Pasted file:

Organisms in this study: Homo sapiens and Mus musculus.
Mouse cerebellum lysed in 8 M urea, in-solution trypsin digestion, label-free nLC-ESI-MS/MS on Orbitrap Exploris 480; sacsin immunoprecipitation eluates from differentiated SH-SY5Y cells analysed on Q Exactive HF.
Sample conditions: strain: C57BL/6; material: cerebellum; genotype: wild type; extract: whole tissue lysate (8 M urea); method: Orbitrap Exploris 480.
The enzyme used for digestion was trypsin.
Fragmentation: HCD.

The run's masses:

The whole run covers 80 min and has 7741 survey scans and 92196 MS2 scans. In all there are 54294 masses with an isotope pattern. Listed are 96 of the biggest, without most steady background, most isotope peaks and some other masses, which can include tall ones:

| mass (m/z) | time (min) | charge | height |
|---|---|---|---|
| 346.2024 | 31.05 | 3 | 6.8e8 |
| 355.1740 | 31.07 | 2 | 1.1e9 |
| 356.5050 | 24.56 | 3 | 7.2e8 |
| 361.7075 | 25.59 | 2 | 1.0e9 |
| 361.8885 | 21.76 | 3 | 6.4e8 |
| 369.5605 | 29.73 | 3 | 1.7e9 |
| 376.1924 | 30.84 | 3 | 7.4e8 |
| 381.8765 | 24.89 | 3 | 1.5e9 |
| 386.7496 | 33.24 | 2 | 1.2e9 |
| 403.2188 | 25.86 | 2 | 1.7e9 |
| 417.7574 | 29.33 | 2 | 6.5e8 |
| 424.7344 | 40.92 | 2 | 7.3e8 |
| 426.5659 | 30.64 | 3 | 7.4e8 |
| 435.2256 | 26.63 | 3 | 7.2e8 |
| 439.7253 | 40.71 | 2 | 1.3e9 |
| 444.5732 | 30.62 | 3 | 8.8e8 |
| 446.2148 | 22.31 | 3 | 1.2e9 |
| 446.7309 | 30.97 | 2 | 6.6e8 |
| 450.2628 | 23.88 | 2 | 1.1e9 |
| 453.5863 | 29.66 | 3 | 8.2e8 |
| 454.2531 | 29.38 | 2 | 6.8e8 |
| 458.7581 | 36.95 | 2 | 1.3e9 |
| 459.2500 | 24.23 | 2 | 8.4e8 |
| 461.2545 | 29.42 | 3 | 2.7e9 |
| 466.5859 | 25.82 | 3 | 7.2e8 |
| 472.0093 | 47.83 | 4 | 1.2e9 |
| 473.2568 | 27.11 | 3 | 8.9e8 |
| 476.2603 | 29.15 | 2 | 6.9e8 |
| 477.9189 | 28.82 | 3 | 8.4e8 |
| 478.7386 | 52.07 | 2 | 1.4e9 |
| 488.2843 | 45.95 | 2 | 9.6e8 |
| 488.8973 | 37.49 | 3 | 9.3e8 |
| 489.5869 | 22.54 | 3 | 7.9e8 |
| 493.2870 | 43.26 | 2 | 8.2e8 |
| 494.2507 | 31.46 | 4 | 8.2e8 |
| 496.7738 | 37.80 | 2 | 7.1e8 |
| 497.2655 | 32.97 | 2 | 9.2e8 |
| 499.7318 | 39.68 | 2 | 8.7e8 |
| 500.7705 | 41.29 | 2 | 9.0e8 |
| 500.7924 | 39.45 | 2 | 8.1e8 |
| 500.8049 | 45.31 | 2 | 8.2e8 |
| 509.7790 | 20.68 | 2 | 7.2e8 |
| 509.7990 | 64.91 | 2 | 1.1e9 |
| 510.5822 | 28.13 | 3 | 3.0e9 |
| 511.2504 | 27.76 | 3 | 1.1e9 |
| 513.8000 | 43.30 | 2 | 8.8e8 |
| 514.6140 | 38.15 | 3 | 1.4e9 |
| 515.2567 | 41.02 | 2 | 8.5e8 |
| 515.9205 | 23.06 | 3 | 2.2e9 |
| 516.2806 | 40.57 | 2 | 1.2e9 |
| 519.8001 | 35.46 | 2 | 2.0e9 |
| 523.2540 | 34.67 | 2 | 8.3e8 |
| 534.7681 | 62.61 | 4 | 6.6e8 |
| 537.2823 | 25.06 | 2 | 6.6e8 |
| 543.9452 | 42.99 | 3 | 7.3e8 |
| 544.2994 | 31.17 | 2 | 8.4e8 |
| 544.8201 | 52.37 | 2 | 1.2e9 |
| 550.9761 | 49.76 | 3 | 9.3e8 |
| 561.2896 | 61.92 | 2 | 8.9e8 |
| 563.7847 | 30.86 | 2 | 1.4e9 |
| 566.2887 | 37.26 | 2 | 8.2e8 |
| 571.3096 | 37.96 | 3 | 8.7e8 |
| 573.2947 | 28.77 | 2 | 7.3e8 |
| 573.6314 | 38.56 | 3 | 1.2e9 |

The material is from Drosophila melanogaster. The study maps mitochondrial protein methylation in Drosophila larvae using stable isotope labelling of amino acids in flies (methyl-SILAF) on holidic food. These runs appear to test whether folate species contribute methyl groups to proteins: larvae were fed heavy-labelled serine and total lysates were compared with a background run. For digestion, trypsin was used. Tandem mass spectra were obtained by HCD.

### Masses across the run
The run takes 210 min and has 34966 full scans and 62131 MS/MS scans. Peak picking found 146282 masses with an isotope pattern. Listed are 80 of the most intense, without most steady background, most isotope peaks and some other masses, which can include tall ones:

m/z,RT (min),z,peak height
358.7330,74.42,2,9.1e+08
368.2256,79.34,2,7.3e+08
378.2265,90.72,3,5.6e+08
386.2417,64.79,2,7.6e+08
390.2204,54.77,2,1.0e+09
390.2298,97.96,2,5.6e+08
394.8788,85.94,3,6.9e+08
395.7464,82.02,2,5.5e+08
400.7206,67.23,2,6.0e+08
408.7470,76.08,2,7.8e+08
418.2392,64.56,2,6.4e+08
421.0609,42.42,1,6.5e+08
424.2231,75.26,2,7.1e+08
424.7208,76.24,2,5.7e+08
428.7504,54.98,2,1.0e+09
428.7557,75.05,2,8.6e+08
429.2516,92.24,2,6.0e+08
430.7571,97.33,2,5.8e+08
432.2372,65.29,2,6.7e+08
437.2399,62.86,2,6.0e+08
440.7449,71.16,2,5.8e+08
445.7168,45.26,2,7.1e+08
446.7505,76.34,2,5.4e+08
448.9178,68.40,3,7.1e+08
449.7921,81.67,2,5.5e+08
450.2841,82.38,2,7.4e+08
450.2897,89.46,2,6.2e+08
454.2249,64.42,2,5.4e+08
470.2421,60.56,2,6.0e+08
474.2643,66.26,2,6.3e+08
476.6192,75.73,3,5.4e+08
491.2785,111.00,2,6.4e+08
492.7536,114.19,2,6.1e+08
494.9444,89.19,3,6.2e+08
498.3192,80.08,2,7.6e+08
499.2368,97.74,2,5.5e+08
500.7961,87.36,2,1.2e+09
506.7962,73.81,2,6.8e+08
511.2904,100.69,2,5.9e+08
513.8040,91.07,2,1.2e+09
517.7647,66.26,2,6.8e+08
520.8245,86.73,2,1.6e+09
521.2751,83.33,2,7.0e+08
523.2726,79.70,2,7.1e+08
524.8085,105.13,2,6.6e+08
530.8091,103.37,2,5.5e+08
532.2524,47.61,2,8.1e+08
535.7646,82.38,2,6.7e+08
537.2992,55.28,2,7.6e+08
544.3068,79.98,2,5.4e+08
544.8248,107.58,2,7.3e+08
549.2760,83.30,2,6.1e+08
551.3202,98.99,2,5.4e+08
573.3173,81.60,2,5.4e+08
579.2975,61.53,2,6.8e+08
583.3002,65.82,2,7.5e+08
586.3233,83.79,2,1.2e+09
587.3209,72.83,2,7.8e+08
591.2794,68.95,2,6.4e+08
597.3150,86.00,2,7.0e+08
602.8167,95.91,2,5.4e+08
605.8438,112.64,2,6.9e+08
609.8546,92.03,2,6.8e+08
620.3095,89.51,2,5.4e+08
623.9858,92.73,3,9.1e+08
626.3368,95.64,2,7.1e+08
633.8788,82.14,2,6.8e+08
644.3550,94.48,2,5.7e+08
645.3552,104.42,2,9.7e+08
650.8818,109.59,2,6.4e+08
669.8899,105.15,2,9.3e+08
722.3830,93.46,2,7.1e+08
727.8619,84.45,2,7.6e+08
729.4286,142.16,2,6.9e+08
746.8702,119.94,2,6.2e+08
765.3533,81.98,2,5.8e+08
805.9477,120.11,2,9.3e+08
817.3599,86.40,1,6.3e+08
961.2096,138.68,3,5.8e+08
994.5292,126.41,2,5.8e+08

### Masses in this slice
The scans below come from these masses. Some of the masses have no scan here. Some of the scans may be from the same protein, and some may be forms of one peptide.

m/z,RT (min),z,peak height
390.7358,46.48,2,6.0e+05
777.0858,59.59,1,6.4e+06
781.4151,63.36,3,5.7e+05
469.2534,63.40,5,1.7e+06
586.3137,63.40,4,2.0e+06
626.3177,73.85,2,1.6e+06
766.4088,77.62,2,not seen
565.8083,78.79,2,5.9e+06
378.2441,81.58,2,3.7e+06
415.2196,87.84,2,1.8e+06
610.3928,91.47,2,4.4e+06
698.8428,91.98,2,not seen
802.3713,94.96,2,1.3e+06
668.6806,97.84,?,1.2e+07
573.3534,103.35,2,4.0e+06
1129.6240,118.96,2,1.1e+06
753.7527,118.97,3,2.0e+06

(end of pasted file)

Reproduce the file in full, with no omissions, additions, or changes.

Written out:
Organisms in this study: Homo sapiens and Mus musculus.
Mouse cerebellum lysed in 8 M urea, in-solution trypsin digestion, label-free nLC-ESI-MS/MS on Orbitrap Exploris 480; sacsin immunoprecipitation eluates from differentiated SH-SY5Y cells analysed on Q Exactive HF.
Sample conditions: strain: C57BL/6; material: cerebellum; genotype: wild type; extract: whole tissue lysate (8 M urea); method: Orbitrap Exploris 480.
The enzyme used for digestion was trypsin.
Fragmentation: HCD.

The run's masses:

The whole run covers 80 min and has 7741 survey scans and 92196 MS2 scans. In all there are 54294 masses with an isotope pattern. Listed are 96 of the biggest, without most steady background, most isotope peaks and some other masses, which can include tall ones:

| mass (m/z) | time (min) | charge | height |
|---|---|---|---|
| 346.2024 | 31.05 | 3 | 6.8e8 |
| 355.1740 | 31.07 | 2 | 1.1e9 |
| 356.5050 | 24.56 | 3 | 7.2e8 |
| 361.7075 | 25.59 | 2 | 1.0e9 |
| 361.8885 | 21.76 | 3 | 6.4e8 |
| 369.5605 | 29.73 | 3 | 1.7e9 |
| 376.1924 | 30.84 | 3 | 7.4e8 |
| 381.8765 | 24.89 | 3 | 1.5e9 |
| 386.7496 | 33.24 | 2 | 1.2e9 |
| 403.2188 | 25.86 | 2 | 1.7e9 |
| 417.7574 | 29.33 | 2 | 6.5e8 |
| 424.7344 | 40.92 | 2 | 7.3e8 |
| 426.5659 | 30.64 | 3 | 7.4e8 |
| 435.2256 | 26.63 | 3 | 7.2e8 |
| 439.7253 | 40.71 | 2 | 1.3e9 |
| 444.5732 | 30.62 | 3 | 8.8e8 |
| 446.2148 | 22.31 | 3 | 1.2e9 |
| 446.7309 | 30.97 | 2 | 6.6e8 |
| 450.2628 | 23.88 | 2 | 1.1e9 |
| 453.5863 | 29.66 | 3 | 8.2e8 |
| 454.2531 | 29.38 | 2 | 6.8e8 |
| 458.7581 | 36.95 | 2 | 1.3e9 |
| 459.2500 | 24.23 | 2 | 8.4e8 |
| 461.2545 | 29.42 | 3 | 2.7e9 |
| 466.5859 | 25.82 | 3 | 7.2e8 |
| 472.0093 | 47.83 | 4 | 1.2e9 |
| 473.2568 | 27.11 | 3 | 8.9e8 |
| 476.2603 | 29.15 | 2 | 6.9e8 |
| 477.9189 | 28.82 | 3 | 8.4e8 |
| 478.7386 | 52.07 | 2 | 1.4e9 |
| 488.2843 | 45.95 | 2 | 9.6e8 |
| 488.8973 | 37.49 | 3 | 9.3e8 |
| 489.5869 | 22.54 | 3 | 7.9e8 |
| 493.2870 | 43.26 | 2 | 8.2e8 |
| 494.2507 | 31.46 | 4 | 8.2e8 |
| 496.7738 | 37.80 | 2 | 7.1e8 |
| 497.2655 | 32.97 | 2 | 9.2e8 |
| 499.7318 | 39.68 | 2 | 8.7e8 |
| 500.7705 | 41.29 | 2 | 9.0e8 |
| 500.7924 | 39.45 | 2 | 8.1e8 |
| 500.8049 | 45.31 | 2 | 8.2e8 |
| 509.7790 | 20.68 | 2 | 7.2e8 |
| 509.7990 | 64.91 | 2 | 1.1e9 |
| 510.5822 | 28.13 | 3 | 3.0e9 |
| 511.2504 | 27.76 | 3 | 1.1e9 |
| 513.8000 | 43.30 | 2 | 8.8e8 |
| 514.6140 | 38.15 | 3 | 1.4e9 |
| 515.2567 | 41.02 | 2 | 8.5e8 |
| 515.9205 | 23.06 | 3 | 2.2e9 |
| 516.2806 | 40.57 | 2 | 1.2e9 |
| 519.8001 | 35.46 | 2 | 2.0e9 |
| 523.2540 | 34.67 | 2 | 8.3e8 |
| 534.7681 | 62.61 | 4 | 6.6e8 |
| 537.2823 | 25.06 | 2 | 6.6e8 |
| 543.9452 | 42.99 | 3 | 7.3e8 |
| 544.2994 | 31.17 | 2 | 8.4e8 |
| 544.8201 | 52.37 | 2 | 1.2e9 |
| 550.9761 | 49.76 | 3 | 9.3e8 |
| 561.2896 | 61.92 | 2 | 8.9e8 |
| 563.7847 | 30.86 | 2 | 1.4e9 |
| 566.2887 | 37.26 | 2 | 8.2e8 |
| 571.3096 | 37.96 | 3 | 8.7e8 |
| 573.2947 | 28.77 | 2 | 7.3e8 |
| 573.6314 | 38.56 | 3 | 1.2e9 |

The material is from Drosophila melanogaster. The study maps mitochondrial protein methylation in Drosophila larvae using stable isotope labelling of amino acids in flies (methyl-SILAF) on holidic food. These runs appear to test whether folate species contribute methyl groups to proteins: larvae were fed heavy-labelled serine and total lysates were compared with a background run. For digestion, trypsin was used. Tandem mass spectra were obtained by HCD.

### Masses across the run
The run takes 210 min and has 34966 full scans and 62131 MS/MS scans. Peak picking found 146282 masses with an isotope pattern. Listed are 80 of the most intense, without most steady background, most isotope peaks and some other masses, which can include tall ones:

m/z,RT (min),z,peak height
358.7330,74.42,2,9.1e+08
368.2256,79.34,2,7.3e+08
378.2265,90.72,3,5.6e+08
386.2417,64.79,2,7.6e+08
390.2204,54.77,2,1.0e+09
390.2298,97.96,2,5.6e+08
394.8788,85.94,3,6.9e+08
395.7464,82.02,2,5.5e+08
400.7206,67.23,2,6.0e+08
408.7470,76.08,2,7.8e+08
418.2392,64.56,2,6.4e+08
421.0609,42.42,1,6.5e+08
424.2231,75.26,2,7.1e+08
424.7208,76.24,2,5.7e+08
428.7504,54.98,2,1.0e+09
428.7557,75.05,2,8.6e+08
429.2516,92.24,2,6.0e+08
430.7571,97.33,2,5.8e+08
432.2372,65.29,2,6.7e+08
437.2399,62.86,2,6.0e+08
440.7449,71.16,2,5.8e+08
445.7168,45.26,2,7.1e+08
446.7505,76.34,2,5.4e+08
448.9178,68.40,3,7.1e+08
449.7921,81.67,2,5.5e+08
450.2841,82.38,2,7.4e+08
450.2897,89.46,2,6.2e+08
454.2249,64.42,2,5.4e+08
470.2421,60.56,2,6.0e+08
474.2643,66.26,2,6.3e+08
476.6192,75.73,3,5.4e+08
491.2785,111.00,2,6.4e+08
492.7536,114.19,2,6.1e+08
494.9444,89.19,3,6.2e+08
498.3192,80.08,2,7.6e+08
499.2368,97.74,2,5.5e+08
500.7961,87.36,2,1.2e+09
506.7962,73.81,2,6.8e+08
511.2904,100.69,2,5.9e+08
513.8040,91.07,2,1.2e+09
517.7647,66.26,2,6.8e+08
520.8245,86.73,2,1.6e+09
521.2751,83.33,2,7.0e+08
523.2726,79.70,2,7.1e+08
524.8085,105.13,2,6.6e+08
530.8091,103.37,2,5.5e+08
532.2524,47.61,2,8.1e+08
535.7646,82.38,2,6.7e+08
537.2992,55.28,2,7.6e+08
544.3068,79.98,2,5.4e+08
544.8248,107.58,2,7.3e+08
549.2760,83.30,2,6.1e+08
551.3202,98.99,2,5.4e+08
573.3173,81.60,2,5.4e+08
579.2975,61.53,2,6.8e+08
583.3002,65.82,2,7.5e+08
586.3233,83.79,2,1.2e+09
587.3209,72.83,2,7.8e+08
591.2794,68.95,2,6.4e+08
597.3150,86.00,2,7.0e+08
602.8167,95.91,2,5.4e+08
605.8438,112.64,2,6.9e+08
609.8546,92.03,2,6.8e+08
620.3095,89.51,2,5.4e+08
623.9858,92.73,3,9.1e+08
626.3368,95.64,2,7.1e+08
633.8788,82.14,2,6.8e+08
644.3550,94.48,2,5.7e+08
645.3552,104.42,2,9.7e+08
650.8818,109.59,2,6.4e+08
669.8899,105.15,2,9.3e+08
722.3830,93.46,2,7.1e+08
727.8619,84.45,2,7.6e+08
729.4286,142.16,2,6.9e+08
746.8702,119.94,2,6.2e+08
765.3533,81.98,2,5.8e+08
805.9477,120.11,2,9.3e+08
817.3599,86.40,1,6.3e+08
961.2096,138.68,3,5.8e+08
994.5292,126.41,2,5.8e+08

### Masses in this slice
The scans below come from these masses. Some of the masses have no scan here. Some of the scans may be from the same protein, and some may be forms of one peptide.

m/z,RT (min),z,peak height
390.7358,46.48,2,6.0e+05
777.0858,59.59,1,6.4e+06
781.4151,63.36,3,5.7e+05
469.2534,63.40,5,1.7e+06
586.3137,63.40,4,2.0e+06
626.3177,73.85,2,1.6e+06
766.4088,77.62,2,not seen
565.8083,78.79,2,5.9e+06
378.2441,81.58,2,3.7e+06
415.2196,87.84,2,1.8e+06
610.3928,91.47,2,4.4e+06
698.8428,91.98,2,not seen
802.3713,94.96,2,1.3e+06
668.6806,97.84,?,1.2e+07
573.3534,103.35,2,4.0e+06
1129.6240,118.96,2,1.1e+06
753.7527,118.97,3,2.0e+06